Hey Writer! Now, Pay Attention….
by Jessica Brown, Screenwriter and Board Member of Phoenix Screenwriters Association
Me: Now Write!
You: But I was writing before you interrupted me with “Hey Writer!”
Me: Sorry. But I need your attention for this one.
Wouldn’t it be nice to have a bunch of the best writers in Screenwriting in your pocket or on your writing desk or digital device to teach you exercises that worked for them to solve all the big components of screenwriting? Well, Now you do.
Now Write! Screenwriting: Writing Exercises from Today’s Best Writers and Teachers is a collection of advice and exercises compiled by Sherry Ellis with Laurie Lamson.
Their wonderful resource guide is logically laid out starting with Choosing Your Story followed up with Get Writing, Structure, Theme, Crafting Scenes, Character Development, Verbal and Nonverbal Communication, Revision and finally, Now What?
When you pick a section to attack, you will be greeted by an esteemed screenwriter with their credentials. From there the writer will give you a short essay on what they see is a critical component of writing and how they tackle it. The Pro finishes up with an exercise they’ve used to overcome a writing challenge. Pretty cool.
Let’s look at the first chapter under Choosing Your Story. Our highly esteemed writer for this chapter is Mardik Martin. He penned Mean Streets, Raging Bull, New York, New York, Valentino, along with other screenplays. He has been a senior lecturer at USC and has previously taught at New York University. The American Film Institute named Raging Bull the fourth best movie of all time, and the Writers Guild of America rated Raging Bull as one of the top 101 screenplays of all time.
Pretty impressive background. Ok, Mardik, you have my attention. What are you going to teach us?
Mardik: “The biggest trap in writing a screenplay is the starting point. Remember, you’re going to spend possibly a year of your life on a feature film script,” he writes. “It’s easier and more effective to build with a conflict.”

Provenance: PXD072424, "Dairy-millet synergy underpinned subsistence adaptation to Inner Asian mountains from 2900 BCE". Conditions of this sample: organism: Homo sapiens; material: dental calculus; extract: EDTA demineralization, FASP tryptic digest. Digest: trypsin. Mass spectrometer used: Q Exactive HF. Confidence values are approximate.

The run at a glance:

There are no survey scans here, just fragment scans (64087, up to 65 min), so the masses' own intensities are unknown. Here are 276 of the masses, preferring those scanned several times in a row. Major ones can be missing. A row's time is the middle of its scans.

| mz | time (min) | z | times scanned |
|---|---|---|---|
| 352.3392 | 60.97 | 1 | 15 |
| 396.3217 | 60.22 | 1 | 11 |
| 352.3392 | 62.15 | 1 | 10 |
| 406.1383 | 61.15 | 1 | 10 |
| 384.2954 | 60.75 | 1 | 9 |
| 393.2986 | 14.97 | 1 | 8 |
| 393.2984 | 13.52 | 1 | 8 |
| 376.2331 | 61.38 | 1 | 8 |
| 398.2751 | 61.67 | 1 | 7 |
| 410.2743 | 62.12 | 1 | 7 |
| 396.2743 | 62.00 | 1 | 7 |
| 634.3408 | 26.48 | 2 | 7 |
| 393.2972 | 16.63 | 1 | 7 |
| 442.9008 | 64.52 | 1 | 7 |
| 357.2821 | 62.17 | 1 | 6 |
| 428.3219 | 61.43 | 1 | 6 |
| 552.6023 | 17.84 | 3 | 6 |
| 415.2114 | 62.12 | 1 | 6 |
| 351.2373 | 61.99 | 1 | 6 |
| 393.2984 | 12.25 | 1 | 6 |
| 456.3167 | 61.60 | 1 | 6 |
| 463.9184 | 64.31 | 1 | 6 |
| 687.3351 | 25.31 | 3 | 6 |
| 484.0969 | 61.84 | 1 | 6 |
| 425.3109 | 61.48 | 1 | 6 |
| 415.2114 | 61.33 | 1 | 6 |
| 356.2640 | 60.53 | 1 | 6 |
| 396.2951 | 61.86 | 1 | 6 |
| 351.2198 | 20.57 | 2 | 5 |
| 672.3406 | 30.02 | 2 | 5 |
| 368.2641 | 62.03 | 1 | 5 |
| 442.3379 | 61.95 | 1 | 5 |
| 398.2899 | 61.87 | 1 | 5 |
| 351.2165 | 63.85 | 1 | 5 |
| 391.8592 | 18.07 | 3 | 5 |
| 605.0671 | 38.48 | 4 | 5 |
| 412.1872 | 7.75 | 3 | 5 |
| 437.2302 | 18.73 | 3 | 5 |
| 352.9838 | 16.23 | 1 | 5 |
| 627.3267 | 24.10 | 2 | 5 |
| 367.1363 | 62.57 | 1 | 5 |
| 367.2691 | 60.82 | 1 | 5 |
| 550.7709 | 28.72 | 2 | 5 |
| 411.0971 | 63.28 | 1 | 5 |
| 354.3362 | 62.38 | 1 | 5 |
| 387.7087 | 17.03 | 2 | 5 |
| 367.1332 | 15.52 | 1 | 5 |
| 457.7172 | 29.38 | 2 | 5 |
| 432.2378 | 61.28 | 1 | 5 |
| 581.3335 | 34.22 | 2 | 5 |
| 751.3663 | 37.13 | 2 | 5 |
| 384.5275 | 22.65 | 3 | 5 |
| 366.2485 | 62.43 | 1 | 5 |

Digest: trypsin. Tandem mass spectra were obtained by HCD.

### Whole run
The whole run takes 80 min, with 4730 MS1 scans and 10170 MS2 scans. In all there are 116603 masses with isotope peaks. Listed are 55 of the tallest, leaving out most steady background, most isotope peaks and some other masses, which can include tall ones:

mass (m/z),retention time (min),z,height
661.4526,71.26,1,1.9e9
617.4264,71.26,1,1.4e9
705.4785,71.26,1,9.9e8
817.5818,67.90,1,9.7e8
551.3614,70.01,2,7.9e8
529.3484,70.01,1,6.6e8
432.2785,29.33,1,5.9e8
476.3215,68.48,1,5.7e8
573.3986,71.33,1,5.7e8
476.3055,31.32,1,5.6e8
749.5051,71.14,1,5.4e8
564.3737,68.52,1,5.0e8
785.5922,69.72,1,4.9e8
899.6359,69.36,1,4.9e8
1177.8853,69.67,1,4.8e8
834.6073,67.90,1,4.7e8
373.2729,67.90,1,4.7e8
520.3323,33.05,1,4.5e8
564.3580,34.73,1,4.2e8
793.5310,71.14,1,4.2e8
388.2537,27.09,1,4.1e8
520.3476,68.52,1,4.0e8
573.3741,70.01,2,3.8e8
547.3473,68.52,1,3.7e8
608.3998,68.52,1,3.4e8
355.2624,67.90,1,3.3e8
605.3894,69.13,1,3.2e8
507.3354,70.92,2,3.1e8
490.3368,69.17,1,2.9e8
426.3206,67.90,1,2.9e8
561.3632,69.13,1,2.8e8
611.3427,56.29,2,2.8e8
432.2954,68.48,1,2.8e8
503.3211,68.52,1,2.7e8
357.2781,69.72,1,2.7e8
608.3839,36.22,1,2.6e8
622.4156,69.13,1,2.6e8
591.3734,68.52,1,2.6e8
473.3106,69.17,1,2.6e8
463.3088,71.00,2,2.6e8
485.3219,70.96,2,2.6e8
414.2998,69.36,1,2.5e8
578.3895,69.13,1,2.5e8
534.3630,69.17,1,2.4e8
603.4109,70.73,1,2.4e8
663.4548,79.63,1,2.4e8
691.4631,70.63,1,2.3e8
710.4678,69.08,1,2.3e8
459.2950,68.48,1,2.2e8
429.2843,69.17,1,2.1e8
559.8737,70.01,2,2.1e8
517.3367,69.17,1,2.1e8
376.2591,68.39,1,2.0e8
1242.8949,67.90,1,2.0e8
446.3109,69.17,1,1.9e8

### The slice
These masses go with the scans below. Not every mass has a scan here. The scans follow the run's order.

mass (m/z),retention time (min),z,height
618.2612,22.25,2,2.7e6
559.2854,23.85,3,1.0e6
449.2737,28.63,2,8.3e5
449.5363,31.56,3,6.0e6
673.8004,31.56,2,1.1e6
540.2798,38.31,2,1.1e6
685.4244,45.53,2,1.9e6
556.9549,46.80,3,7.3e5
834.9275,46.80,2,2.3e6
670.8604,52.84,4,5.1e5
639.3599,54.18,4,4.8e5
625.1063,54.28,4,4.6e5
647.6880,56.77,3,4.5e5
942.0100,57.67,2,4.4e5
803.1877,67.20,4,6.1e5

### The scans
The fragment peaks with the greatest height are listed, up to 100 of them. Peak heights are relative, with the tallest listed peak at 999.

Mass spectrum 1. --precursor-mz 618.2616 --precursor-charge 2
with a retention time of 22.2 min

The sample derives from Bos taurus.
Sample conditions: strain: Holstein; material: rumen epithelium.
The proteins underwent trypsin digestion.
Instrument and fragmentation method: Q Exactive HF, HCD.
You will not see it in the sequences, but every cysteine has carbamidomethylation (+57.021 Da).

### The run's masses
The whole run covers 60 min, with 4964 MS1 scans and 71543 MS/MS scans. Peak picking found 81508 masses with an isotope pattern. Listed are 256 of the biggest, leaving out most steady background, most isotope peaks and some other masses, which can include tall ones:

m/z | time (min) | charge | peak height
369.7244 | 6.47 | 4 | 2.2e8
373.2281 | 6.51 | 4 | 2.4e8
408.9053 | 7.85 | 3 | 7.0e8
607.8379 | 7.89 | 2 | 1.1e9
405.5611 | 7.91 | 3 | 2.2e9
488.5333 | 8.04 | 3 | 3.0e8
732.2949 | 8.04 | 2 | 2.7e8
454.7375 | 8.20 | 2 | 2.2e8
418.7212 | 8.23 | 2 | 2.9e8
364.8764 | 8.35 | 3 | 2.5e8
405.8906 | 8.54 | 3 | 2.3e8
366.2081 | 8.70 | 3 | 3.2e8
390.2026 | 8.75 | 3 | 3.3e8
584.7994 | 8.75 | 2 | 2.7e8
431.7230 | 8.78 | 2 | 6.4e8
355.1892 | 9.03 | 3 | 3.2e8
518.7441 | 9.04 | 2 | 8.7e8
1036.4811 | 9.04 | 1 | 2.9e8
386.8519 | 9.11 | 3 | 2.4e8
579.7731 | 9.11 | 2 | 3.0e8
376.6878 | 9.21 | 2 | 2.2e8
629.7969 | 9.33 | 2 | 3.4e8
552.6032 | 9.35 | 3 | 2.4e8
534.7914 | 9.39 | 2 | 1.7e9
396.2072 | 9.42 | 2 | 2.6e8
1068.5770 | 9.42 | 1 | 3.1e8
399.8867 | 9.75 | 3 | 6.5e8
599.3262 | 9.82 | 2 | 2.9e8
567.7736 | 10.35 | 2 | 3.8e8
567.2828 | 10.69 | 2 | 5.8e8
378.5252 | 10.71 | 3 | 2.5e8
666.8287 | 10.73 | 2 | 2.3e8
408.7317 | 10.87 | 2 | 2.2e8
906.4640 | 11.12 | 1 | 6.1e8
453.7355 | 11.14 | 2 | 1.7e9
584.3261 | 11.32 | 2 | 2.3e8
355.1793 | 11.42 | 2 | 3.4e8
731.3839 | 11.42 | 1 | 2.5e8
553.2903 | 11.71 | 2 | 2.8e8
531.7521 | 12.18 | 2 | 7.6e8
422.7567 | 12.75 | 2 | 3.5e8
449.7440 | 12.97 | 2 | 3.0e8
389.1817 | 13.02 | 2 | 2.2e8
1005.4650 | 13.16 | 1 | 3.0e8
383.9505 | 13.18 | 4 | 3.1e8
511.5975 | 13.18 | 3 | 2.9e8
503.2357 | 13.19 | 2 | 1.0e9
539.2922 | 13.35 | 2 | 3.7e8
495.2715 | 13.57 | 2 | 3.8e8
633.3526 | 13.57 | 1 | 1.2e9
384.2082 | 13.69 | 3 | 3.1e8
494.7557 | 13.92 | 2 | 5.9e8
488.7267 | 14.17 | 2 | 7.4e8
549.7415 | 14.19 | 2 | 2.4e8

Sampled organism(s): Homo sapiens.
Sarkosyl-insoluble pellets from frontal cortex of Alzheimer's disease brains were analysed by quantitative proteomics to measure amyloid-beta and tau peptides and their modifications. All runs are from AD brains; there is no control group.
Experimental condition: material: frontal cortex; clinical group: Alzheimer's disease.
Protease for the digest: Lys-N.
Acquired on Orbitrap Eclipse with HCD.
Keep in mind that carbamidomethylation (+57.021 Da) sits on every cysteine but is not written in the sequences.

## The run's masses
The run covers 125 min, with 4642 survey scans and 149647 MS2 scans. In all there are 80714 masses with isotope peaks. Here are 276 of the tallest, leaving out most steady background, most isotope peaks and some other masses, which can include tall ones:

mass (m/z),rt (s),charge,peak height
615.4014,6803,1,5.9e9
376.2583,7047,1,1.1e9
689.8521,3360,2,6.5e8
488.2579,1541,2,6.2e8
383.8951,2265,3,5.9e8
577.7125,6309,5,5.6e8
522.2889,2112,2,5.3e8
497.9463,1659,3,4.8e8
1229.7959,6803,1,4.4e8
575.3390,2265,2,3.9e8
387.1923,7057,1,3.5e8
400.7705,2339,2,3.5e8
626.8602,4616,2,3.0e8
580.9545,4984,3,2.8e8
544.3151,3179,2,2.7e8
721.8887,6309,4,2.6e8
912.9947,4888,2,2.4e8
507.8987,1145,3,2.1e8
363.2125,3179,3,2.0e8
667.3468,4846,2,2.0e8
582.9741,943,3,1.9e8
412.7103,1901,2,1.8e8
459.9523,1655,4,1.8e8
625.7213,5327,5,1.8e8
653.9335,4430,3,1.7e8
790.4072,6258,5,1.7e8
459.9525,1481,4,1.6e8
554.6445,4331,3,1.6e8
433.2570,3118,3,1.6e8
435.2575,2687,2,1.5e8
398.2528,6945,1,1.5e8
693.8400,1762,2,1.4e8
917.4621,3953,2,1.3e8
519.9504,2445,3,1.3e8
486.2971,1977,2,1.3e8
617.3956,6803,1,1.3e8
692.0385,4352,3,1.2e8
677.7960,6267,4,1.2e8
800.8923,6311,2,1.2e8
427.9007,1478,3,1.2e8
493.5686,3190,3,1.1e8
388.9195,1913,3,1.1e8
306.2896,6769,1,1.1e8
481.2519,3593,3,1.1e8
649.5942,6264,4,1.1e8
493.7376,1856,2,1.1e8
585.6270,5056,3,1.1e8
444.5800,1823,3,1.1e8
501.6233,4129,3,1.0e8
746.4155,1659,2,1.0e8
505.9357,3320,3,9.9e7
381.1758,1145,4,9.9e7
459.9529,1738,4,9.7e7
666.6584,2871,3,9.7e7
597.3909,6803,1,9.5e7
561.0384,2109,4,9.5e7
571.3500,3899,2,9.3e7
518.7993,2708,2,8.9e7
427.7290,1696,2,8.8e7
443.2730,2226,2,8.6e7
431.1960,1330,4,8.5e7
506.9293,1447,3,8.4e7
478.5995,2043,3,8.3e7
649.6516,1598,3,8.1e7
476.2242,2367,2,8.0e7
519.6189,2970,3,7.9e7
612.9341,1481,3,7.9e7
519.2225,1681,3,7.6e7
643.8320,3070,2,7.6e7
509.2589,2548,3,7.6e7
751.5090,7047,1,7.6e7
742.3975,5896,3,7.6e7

Me: Okay, so how do we do that?
Mardik: “Your audience loves a movie because they identified not with the main character, but with their conflict.”
Me: hmmmmm. Tell me more.
Mardik: “ When you create a story, keep the character’s conflict at the forefront of your screenplay’s starting point.”
Me: So, Mardik, how do I do that?
Mardik: “ You want to observe real people around you and, more important, their problems, their situations, their conflicts.”
Me: Aha! So what’s my homework?
Mardik: “Maybe your best friend has a problem living with his mother. Like an objective scientist, observe the conflict and imagine it as a scene. Take notes. Try not to interject your own opinions of the people. Stick to the facts of what you see and what happens.”
Me: And then what do I do?
Mardik: “What actually creates drama is the antagonist, the conflict giver. So when you observe life and take research notes, be sure to pinpoint the actions, motives, and desires of the Antagonist.”
Me: My best friend’s mom is the conflict-giver to my best friend? Wow!
Mardik: “Now create scenes combining your observations with your imagination.”
Me: Cool. Well, thank you Mardik. I think I’ll head over to my best friend’s mom’s house and do my homework.
This chapter goes into more depth, but I wanted to give you a feel of what this book is about. It’s like having an internship with a working screenwriter at a big studio.
The beauty of this wonderful guide is that you can start anywhere no matter where you are at in your writing process of a particular project, or as a great read to build your skills and craft.
Some of the other Masters you can learn from in this guide are: Hal Ackerman, Alan Watt, Brad Riddell, Chandus Jackson, Barri Evins, Christina M. Kim, and on and on and on.
So sit down and write, Now! And then get this guide if you are looking to seek answers from the pros and see how they solve all kinds of writing problems.
If you pick up this book and got something from it, please drop me a line at email@example.com. I would love to hear from you! I’m going to go write. Now!